After decades of attending Torah classes, it's rare that I get a real head rush of inspiration from a rabbi's shiur (lecture). Don't get me wrong - the Torah is an ever-uplifting ladder of spirituality, which infuses my everyday with meaning and fulfillment. But it's simply not a daily occurrence that I walk out of a Torah learning session blown away from what I had heard.
Last week I was blown away.
I attended a debate between an orthodox Rabbi and Christian Minister entitled "Is Jesus the Promised Messiah?"
The Christian Pastor, Paul Humber, opened the debate with impressive quotes from all over the tanach (Jewish bible) supporting his Jesus narrative to the point that I actually felt uncomfortable. As he continued his 10-minute round of analysis, I felt deep concern that if a Jew on the street were to hear this well-trained missionary, he would be shaken to the core and left helpless - unable to defend his religion against the compelling proofs that JC is the Jewish Messiah. Equally disheartening was the realization that I couldn't defend it well, either.
The pastor continued to fire away from his extensive arsenal of bible verses. A creepy feeling of kfirah (blasphemy) crawled into my system. My rock-solid Judaism was being challenged, and it hurt. I felt that even when the rabbi makes his counterpoints, still some doubt may linger.
I was wrong.
Rabbi Tovia Singer of OutreachJudaism.org pounded back with a slam-dunk, decisive victory. His comebacks were so clever and convincing that I began to feel embarrassed for the pastor who was being ground to mince meat.
Several times throughout the debate, when Rabbi Tovia revealed the utter stupidity of the church's warped understandings of the Jewish bible, he turned to the pastor saying, "Don't take this personally, it's not against you, it's what the whole church believes." My emotions switched from concern for my religion to concern for the pastor who was an invited guest at a Jewish center and being made to look like a buffoon.
Within the rigid time limits of the debate, Rabbi Tovia systematically reviewed each source, explaining it in its original biblical context and showing how it had no connection to JC. It was so convincing that it became humorous, and the crowd burst out in laughter numerous times at the rabbi's delivery.
For example, the pastor explained that according to a verse in Isaiah Chapter 7, a child will be born from a virgin and this, he said, is a prophecy of the immaculate conception and birth of Jesus. Besides showing that "virgin" is a mis-translation, Rabbi Tovia said that anyone who reads the entire chapter and not just the verse sees that the child must have been born some 650 years before Jesus' time. Otherwise, the whole chapter doesn't make sense!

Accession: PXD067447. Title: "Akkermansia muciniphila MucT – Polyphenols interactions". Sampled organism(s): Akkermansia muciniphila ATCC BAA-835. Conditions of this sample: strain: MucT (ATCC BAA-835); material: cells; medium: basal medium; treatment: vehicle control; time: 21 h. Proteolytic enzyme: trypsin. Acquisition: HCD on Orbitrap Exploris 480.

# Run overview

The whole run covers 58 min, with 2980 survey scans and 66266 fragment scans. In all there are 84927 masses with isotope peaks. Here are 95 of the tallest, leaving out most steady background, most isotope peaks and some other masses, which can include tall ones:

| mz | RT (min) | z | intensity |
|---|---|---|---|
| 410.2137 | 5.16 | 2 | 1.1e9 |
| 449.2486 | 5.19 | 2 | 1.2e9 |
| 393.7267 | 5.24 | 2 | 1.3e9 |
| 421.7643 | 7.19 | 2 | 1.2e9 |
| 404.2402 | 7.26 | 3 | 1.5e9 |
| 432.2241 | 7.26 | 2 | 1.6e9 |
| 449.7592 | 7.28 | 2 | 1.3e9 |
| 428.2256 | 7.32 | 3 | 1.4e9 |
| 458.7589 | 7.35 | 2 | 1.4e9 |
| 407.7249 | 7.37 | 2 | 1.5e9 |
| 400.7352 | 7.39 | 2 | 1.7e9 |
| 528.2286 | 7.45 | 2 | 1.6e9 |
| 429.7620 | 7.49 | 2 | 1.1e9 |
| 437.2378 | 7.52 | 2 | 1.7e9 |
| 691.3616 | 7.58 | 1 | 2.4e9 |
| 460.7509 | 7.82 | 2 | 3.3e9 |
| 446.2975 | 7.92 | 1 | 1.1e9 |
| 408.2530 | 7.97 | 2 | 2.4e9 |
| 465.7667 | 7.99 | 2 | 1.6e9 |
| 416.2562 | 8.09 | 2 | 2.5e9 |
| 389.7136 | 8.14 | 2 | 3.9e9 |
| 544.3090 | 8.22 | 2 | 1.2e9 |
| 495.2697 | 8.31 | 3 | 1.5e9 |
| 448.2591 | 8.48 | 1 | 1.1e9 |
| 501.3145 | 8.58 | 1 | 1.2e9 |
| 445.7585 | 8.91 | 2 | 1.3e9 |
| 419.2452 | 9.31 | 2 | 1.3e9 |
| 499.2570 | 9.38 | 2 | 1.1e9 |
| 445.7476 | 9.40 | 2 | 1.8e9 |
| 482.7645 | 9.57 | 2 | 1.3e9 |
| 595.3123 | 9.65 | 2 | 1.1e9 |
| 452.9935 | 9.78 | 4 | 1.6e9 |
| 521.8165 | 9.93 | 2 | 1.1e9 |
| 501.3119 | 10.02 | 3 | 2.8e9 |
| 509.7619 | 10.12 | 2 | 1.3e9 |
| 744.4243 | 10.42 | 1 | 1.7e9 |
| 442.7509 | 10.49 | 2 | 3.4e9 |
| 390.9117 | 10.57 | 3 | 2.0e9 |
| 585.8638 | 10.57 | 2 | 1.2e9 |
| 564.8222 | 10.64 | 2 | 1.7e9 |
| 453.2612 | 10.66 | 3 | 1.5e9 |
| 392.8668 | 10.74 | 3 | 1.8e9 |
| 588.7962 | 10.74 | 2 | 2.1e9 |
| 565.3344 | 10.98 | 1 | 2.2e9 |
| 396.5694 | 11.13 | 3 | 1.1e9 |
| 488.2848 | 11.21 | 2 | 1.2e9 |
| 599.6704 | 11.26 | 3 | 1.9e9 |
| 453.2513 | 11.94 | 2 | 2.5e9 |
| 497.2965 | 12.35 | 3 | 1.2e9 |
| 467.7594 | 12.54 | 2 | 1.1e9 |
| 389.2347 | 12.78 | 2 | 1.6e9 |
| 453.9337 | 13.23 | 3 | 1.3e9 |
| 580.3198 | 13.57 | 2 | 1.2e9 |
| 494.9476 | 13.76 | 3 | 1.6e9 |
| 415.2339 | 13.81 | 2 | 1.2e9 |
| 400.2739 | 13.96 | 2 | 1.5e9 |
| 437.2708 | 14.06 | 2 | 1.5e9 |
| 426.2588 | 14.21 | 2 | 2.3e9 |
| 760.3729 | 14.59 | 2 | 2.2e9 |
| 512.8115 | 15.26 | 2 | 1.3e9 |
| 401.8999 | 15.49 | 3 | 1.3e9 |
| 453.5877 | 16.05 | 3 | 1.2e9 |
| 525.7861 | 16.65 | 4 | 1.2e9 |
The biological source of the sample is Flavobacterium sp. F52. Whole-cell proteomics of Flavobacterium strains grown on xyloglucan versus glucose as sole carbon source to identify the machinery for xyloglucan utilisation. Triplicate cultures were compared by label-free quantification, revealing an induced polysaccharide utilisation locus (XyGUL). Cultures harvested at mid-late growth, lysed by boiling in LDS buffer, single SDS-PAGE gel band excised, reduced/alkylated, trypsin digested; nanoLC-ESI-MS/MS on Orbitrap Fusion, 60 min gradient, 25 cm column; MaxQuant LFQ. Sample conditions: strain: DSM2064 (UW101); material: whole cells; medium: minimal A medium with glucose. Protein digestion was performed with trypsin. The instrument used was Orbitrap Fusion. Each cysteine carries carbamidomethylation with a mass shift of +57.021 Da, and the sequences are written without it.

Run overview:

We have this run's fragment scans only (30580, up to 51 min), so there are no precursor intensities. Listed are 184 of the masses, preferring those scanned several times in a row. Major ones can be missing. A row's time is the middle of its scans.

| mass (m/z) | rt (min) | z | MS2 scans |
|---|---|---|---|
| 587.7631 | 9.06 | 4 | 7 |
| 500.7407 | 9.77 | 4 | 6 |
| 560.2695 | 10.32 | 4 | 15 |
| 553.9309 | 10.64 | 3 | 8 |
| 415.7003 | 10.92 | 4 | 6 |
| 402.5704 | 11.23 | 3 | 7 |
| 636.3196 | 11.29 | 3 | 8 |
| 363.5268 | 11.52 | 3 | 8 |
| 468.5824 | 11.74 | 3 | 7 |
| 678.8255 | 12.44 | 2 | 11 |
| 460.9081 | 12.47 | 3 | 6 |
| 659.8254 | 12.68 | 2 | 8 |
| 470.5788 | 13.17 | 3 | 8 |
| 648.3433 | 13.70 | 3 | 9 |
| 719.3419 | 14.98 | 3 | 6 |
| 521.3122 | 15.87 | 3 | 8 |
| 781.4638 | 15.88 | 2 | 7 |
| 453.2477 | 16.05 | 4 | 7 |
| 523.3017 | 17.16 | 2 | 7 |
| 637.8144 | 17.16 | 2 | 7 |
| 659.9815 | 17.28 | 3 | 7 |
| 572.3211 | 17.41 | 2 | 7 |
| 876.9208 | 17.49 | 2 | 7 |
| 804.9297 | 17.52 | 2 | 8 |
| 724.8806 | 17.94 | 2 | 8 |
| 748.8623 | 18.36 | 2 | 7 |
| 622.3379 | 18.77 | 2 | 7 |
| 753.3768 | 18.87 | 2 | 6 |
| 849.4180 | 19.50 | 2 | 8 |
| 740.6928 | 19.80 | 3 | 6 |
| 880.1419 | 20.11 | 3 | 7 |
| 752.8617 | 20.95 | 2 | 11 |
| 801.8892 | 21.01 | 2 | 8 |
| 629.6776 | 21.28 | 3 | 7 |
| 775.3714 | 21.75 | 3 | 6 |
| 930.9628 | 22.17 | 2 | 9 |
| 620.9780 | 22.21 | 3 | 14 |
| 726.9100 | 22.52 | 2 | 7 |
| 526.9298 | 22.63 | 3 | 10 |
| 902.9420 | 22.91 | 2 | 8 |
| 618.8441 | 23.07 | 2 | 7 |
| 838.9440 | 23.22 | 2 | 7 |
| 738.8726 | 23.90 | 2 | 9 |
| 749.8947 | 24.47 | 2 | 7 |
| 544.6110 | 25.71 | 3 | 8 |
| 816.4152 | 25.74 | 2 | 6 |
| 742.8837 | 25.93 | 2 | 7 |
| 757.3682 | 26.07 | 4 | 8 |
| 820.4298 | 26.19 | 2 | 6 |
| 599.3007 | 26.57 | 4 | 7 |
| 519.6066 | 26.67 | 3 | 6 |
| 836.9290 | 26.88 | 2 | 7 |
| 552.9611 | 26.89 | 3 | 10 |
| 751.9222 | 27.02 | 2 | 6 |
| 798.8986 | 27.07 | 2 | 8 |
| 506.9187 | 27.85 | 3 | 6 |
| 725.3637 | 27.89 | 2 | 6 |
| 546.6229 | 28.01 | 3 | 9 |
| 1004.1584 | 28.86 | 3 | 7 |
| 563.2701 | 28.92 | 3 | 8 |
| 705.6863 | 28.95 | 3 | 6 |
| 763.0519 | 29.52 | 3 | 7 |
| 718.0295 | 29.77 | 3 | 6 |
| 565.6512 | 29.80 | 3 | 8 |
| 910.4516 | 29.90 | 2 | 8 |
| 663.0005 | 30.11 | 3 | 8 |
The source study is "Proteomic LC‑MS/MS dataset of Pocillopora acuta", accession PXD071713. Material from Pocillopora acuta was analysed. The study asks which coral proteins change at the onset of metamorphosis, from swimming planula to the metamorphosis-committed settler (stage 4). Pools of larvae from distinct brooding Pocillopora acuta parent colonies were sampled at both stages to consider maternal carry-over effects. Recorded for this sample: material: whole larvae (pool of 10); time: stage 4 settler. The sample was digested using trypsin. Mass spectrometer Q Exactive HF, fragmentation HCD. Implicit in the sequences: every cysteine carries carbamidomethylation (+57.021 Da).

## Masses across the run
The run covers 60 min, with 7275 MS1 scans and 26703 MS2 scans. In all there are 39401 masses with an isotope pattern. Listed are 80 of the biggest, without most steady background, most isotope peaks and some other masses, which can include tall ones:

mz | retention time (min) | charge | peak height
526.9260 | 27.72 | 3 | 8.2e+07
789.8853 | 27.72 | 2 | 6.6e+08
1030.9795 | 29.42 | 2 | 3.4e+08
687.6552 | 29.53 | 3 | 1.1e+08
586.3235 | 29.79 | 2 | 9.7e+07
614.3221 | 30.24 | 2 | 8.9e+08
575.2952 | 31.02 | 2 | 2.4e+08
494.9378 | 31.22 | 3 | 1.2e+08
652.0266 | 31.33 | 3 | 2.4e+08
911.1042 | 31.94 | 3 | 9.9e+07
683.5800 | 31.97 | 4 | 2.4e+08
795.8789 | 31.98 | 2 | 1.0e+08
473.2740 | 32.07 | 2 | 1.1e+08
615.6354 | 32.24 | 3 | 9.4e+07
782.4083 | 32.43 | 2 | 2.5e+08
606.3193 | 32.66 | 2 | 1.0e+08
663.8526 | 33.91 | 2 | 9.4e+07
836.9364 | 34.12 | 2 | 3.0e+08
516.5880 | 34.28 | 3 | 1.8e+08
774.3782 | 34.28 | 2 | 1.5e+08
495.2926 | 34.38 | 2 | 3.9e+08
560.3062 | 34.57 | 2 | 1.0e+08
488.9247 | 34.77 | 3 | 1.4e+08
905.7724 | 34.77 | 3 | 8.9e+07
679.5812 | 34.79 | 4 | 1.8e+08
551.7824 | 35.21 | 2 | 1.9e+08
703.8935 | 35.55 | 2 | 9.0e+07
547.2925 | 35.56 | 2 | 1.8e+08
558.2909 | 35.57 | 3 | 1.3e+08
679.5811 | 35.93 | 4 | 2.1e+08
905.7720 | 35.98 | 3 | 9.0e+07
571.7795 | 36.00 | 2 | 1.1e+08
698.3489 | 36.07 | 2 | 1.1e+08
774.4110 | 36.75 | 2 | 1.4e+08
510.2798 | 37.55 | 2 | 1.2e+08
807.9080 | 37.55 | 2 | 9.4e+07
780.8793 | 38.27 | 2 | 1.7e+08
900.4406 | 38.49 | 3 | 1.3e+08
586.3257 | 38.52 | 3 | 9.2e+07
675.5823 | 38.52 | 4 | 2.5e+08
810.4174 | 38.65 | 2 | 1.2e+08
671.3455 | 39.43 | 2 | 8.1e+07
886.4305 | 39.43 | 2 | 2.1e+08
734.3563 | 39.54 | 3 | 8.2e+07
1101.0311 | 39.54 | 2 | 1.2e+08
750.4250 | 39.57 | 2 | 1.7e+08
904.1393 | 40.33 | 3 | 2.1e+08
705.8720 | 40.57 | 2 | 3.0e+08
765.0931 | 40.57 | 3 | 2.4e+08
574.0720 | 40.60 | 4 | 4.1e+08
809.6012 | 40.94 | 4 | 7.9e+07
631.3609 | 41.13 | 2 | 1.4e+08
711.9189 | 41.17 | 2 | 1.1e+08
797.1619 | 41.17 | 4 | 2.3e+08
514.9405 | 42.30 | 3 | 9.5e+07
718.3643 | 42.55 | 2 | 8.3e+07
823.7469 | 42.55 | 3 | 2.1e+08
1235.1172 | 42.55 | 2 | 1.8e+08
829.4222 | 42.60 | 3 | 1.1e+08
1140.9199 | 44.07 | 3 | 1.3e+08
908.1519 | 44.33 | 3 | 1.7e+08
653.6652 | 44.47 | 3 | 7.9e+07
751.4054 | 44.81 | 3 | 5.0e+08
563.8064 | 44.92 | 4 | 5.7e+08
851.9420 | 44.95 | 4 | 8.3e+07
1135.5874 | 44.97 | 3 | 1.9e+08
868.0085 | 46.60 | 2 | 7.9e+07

I walked out with a feeling of Jewish pride and smug assurance that when one digs deep in the tanach, Christian theology collapses like a house of cards. Yes, I knew this before the debate, but now this knowledge was a living part of me, filling me with inspiration and confidence.
The punch line is that while Rabbi Tovia told me that he thought Pastor Humber was good, Tovia said that he himself could have done a better job arguing for Christianity.
One of the greatest dangers facing our nation today is the multi-billion dollar (!) missionary offensive to convert Jews. Rabbi Tovia Singer is the vaccination that fights this disease. He told me that when he was a teen, he first heard a Christian missionary preaching to some Jews on a Brooklyn street corner. Since that time, he has dedicated his life to this topic.
Any adult or youth who attends one of his many entertaining appearances is likely to emerge unscathed from a future missionary confrontation. "If Rabbi Tovia were here," he will tell himself, "he would score a slam dunk and complete, decisive victory against this offensive." That's an important memory to evoke, and I hereby encourage every Jewish organization to rush to plant it in the minds of its members.
Rabbi Tovia Singer can be contacted via his website: OutreachJudaism.org If you are looking to learn more about this topic, Rabbi Tovia has posted over 20 hours of free, downloadable, audio classes on his website.
[Hattip to Clifford Bargar of Newton, Mass for his input on this post]